b) the problems encountered in each field of specialisation and proposed measures for dealing with them
c) training programmes for specialised judges
IV. Judges and international dimension
a) increasing the international dimension in the initial and in-service training of judges
b) the application by national judges of the European Convention on Human Rights and its case law, European community law and other international legal instruments
c) dialogue between national and European judicial institutions
d) the availability of information and documentation on all relevant international
V. JUSTICE AND SOCIETY
a) improving the transparency of justice and publicity of the activities of courts
b) the educational role of the courts in a democracy, relations with the public
c) relations with all those involved in court proceedings (represented or not represented parties, accused persons, victims, witnesses, children, etc.)
d) accessibility, simplification and clarity of the language used by the courts in proceedings and decisions
e) justice in the locality
f) participation of judges in other functions in civil society
g) the role of associations of judges
VI. Co-operation with national judicial institutions
a) implementation of main recommendation N° 23 of the Committee of Wise Persons
In its report to the Committee of Ministers, the Committee of Wise Persons, established in 1998 to propose structural reforms to the Council of Europe, recommended reinforcing direct co-operation with national judicial institutions with the aim of consolidating the rule of law in all European countries, having regard to the principle of the independence of judiciary powers and to existing judicial bodies’ own status within their states. Accordingly, the Committee of Wise Persons recommended that full use should be made of existing structures and networks both at national and Council of Europe level with the aim of building up a genuine European network of interlocking relations with courts, ombudspersons, etc.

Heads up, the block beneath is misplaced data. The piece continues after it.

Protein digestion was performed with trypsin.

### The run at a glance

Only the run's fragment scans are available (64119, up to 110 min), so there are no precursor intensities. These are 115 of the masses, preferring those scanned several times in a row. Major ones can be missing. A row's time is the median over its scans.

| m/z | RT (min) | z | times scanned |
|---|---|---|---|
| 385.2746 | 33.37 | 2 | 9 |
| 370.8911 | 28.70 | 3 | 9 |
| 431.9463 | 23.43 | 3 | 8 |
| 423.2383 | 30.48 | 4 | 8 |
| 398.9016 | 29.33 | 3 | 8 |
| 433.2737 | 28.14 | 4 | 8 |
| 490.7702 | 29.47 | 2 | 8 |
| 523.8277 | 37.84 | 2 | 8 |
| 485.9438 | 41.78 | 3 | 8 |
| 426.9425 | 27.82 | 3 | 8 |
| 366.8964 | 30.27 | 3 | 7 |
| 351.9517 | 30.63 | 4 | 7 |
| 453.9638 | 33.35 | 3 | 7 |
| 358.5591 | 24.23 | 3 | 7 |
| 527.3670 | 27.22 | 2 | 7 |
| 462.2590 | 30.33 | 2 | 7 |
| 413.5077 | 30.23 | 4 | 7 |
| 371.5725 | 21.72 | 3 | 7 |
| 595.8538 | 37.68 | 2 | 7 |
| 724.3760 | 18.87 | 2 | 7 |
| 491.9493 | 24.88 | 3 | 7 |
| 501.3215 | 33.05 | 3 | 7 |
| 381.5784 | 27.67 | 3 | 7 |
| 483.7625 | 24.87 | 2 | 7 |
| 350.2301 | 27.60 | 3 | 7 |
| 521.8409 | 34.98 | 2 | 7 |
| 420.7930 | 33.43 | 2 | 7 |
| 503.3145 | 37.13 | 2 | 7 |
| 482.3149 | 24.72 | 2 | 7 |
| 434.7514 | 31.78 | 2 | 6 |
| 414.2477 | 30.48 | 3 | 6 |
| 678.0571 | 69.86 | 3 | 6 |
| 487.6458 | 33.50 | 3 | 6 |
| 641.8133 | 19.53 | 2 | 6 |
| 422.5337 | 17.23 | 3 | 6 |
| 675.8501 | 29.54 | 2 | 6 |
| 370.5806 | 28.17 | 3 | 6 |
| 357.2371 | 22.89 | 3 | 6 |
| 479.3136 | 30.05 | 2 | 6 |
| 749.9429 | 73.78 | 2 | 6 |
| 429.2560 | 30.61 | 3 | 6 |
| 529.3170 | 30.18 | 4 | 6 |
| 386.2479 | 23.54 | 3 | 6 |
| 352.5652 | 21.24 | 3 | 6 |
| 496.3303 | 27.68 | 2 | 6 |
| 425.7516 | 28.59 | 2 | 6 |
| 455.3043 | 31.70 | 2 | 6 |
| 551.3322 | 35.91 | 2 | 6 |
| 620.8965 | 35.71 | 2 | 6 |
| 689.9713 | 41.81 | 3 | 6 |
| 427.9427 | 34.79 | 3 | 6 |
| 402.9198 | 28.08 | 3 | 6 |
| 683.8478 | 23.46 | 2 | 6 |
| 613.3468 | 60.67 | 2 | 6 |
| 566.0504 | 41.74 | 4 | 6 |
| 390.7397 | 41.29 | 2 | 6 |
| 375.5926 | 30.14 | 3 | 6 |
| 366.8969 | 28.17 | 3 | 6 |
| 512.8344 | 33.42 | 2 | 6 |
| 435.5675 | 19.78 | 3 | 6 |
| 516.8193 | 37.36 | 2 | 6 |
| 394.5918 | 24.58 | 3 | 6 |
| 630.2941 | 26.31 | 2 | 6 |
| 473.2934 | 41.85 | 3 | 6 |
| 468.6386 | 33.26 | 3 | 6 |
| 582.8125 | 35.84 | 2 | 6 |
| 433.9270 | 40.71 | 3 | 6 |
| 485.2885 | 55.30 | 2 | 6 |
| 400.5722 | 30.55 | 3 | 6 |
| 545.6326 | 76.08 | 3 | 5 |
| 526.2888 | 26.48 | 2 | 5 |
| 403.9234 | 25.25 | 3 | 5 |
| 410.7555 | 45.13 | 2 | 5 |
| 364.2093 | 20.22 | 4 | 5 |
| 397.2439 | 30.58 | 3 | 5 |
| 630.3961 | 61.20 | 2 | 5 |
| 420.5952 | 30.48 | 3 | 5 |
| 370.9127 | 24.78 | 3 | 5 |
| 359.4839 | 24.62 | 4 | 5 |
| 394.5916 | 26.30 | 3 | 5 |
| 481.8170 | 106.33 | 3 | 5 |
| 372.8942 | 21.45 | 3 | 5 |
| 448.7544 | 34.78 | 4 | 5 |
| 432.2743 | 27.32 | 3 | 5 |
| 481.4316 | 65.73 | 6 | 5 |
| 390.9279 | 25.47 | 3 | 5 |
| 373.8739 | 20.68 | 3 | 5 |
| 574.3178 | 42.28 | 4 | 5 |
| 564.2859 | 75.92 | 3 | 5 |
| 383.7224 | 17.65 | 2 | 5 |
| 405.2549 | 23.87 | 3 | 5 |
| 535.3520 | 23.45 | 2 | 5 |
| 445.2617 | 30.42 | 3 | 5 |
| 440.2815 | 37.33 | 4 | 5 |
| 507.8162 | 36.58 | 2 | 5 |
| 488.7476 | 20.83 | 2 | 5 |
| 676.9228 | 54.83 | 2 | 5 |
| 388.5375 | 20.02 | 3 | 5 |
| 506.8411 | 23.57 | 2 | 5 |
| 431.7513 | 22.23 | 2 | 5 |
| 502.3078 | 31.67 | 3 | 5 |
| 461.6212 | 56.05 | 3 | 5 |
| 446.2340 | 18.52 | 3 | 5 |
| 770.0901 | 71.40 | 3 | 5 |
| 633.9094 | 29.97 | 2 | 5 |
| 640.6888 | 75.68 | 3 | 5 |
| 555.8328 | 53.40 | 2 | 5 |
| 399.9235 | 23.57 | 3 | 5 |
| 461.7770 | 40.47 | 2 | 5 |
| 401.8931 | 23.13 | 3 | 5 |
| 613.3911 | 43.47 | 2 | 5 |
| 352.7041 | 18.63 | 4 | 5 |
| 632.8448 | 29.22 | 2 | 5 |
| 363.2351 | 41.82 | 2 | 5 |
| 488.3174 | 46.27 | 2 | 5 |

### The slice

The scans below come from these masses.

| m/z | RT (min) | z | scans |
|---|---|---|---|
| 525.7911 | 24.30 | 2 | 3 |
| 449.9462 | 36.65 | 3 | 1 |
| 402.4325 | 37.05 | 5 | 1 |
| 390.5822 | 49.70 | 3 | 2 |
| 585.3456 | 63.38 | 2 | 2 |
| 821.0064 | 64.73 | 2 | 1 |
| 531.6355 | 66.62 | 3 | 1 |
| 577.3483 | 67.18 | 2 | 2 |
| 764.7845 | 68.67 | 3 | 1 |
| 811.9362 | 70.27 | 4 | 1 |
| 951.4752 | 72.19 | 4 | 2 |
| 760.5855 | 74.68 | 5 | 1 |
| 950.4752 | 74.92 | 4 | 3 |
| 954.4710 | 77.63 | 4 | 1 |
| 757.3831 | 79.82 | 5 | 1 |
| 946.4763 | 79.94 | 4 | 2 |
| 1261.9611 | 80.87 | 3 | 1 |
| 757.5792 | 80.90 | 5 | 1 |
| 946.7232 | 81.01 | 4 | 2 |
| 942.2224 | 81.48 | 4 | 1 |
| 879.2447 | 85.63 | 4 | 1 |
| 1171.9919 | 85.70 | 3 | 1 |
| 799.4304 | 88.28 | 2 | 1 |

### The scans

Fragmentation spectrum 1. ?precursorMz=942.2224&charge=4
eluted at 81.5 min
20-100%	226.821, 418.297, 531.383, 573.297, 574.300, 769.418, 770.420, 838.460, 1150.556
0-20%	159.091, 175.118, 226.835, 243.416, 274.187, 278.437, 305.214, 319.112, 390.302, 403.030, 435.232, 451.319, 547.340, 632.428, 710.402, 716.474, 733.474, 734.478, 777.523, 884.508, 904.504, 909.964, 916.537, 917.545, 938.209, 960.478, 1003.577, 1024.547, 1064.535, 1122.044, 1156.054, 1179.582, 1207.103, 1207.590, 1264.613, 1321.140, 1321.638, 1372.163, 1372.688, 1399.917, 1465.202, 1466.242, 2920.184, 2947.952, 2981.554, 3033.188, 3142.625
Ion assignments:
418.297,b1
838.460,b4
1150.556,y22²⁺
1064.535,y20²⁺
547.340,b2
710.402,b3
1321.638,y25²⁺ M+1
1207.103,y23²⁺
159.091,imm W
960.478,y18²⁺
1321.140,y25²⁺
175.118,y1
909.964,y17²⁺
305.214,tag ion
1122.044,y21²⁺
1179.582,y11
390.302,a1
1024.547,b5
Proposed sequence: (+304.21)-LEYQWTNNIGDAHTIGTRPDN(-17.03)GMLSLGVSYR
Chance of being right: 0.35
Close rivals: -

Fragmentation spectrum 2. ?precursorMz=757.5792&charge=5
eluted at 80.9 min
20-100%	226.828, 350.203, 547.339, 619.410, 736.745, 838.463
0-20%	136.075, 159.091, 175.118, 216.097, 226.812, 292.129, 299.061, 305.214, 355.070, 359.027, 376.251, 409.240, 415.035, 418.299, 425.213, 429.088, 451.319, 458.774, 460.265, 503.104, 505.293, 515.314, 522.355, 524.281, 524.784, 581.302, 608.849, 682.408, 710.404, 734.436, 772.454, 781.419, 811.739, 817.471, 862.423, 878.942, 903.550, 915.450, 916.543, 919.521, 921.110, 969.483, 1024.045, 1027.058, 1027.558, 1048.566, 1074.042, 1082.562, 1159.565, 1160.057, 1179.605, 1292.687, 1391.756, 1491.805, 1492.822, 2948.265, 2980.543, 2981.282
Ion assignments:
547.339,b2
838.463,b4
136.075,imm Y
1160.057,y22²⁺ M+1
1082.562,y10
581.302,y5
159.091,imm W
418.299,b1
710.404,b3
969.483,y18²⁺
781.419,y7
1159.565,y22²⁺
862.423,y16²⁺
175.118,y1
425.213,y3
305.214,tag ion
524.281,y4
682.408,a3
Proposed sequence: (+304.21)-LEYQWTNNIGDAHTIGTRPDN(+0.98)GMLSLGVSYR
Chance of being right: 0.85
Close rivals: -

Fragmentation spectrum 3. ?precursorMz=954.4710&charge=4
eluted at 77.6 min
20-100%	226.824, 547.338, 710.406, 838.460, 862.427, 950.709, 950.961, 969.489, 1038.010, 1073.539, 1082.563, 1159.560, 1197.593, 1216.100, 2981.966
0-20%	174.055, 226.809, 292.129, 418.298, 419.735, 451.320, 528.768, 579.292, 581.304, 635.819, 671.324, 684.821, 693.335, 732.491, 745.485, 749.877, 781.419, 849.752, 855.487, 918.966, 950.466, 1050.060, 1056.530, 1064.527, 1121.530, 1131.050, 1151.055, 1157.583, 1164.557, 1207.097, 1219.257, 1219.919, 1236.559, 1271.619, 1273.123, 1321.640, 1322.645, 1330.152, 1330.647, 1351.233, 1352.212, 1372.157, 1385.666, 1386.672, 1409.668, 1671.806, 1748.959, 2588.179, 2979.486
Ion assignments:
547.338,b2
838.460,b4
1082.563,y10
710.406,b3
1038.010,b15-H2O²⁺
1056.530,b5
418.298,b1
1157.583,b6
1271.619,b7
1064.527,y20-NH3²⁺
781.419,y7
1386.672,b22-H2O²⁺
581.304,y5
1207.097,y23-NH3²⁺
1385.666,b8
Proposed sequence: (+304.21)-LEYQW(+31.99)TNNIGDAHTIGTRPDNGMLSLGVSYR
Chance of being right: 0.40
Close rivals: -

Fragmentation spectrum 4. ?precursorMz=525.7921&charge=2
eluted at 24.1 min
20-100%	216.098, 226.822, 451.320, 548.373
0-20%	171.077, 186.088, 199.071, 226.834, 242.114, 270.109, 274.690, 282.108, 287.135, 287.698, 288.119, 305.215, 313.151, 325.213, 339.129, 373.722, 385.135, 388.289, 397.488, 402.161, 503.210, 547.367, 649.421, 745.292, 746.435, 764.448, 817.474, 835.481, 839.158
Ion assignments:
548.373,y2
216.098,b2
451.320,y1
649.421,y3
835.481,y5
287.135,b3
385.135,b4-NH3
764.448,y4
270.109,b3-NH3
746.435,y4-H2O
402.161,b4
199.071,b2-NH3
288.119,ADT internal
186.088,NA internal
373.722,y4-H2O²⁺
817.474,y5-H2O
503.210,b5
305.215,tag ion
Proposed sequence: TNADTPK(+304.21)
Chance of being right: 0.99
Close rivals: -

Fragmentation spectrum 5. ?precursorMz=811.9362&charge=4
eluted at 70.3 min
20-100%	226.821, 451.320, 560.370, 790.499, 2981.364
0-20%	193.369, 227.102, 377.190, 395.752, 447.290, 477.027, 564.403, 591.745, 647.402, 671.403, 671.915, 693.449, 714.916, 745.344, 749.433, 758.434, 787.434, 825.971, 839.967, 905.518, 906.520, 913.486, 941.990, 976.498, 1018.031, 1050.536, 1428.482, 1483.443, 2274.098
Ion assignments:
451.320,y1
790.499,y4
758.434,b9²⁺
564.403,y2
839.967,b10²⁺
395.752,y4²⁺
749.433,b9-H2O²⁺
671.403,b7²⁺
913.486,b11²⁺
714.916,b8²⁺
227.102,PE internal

b) methods of co-operation between national judicial institutions and the Council of Europe and between the various judicial institutions in Europe, including international twinning arrangements between judicial institutions
c) the European Charter on the Statute for Judges
VII. Relations with professional persons dealing with justice involved in the various stages of judicial proceedings
a) relations with the prosecution service
b) relations with others professional persons dealing with justice (lawyers, judicial experts, court clerks, bailiffs)
c) relations with the police and similar bodies
SPECIFIC TERMS OF REFERENCE OF THE CONSULTATIVE COUNCIL OF EUROPEAN JUDGES (CCJE)
Specific Terms of Reference
1. Name of committee:
Consultative Council of European Judges (CCJE)
2. Type of committee:
3. Source of terms of reference:
Committee of Ministers
4. Terms of reference:
- main recommendation No. 23 in the Wise Persons’ report, which urges the need to reinforce direct co-operation with national judicial institutions, while respecting the independence of the judiciary and the status of existing judicial bodies in the states,
- the conclusions and the follow-up action agreed upon by the Committee of Ministers at Deputy level in September 1998 (639th meeting, item 2.3) and in January 2000 (693rd meeting, item 2.3) on the respect of commitments of member states concerning the functioning of the judicial system,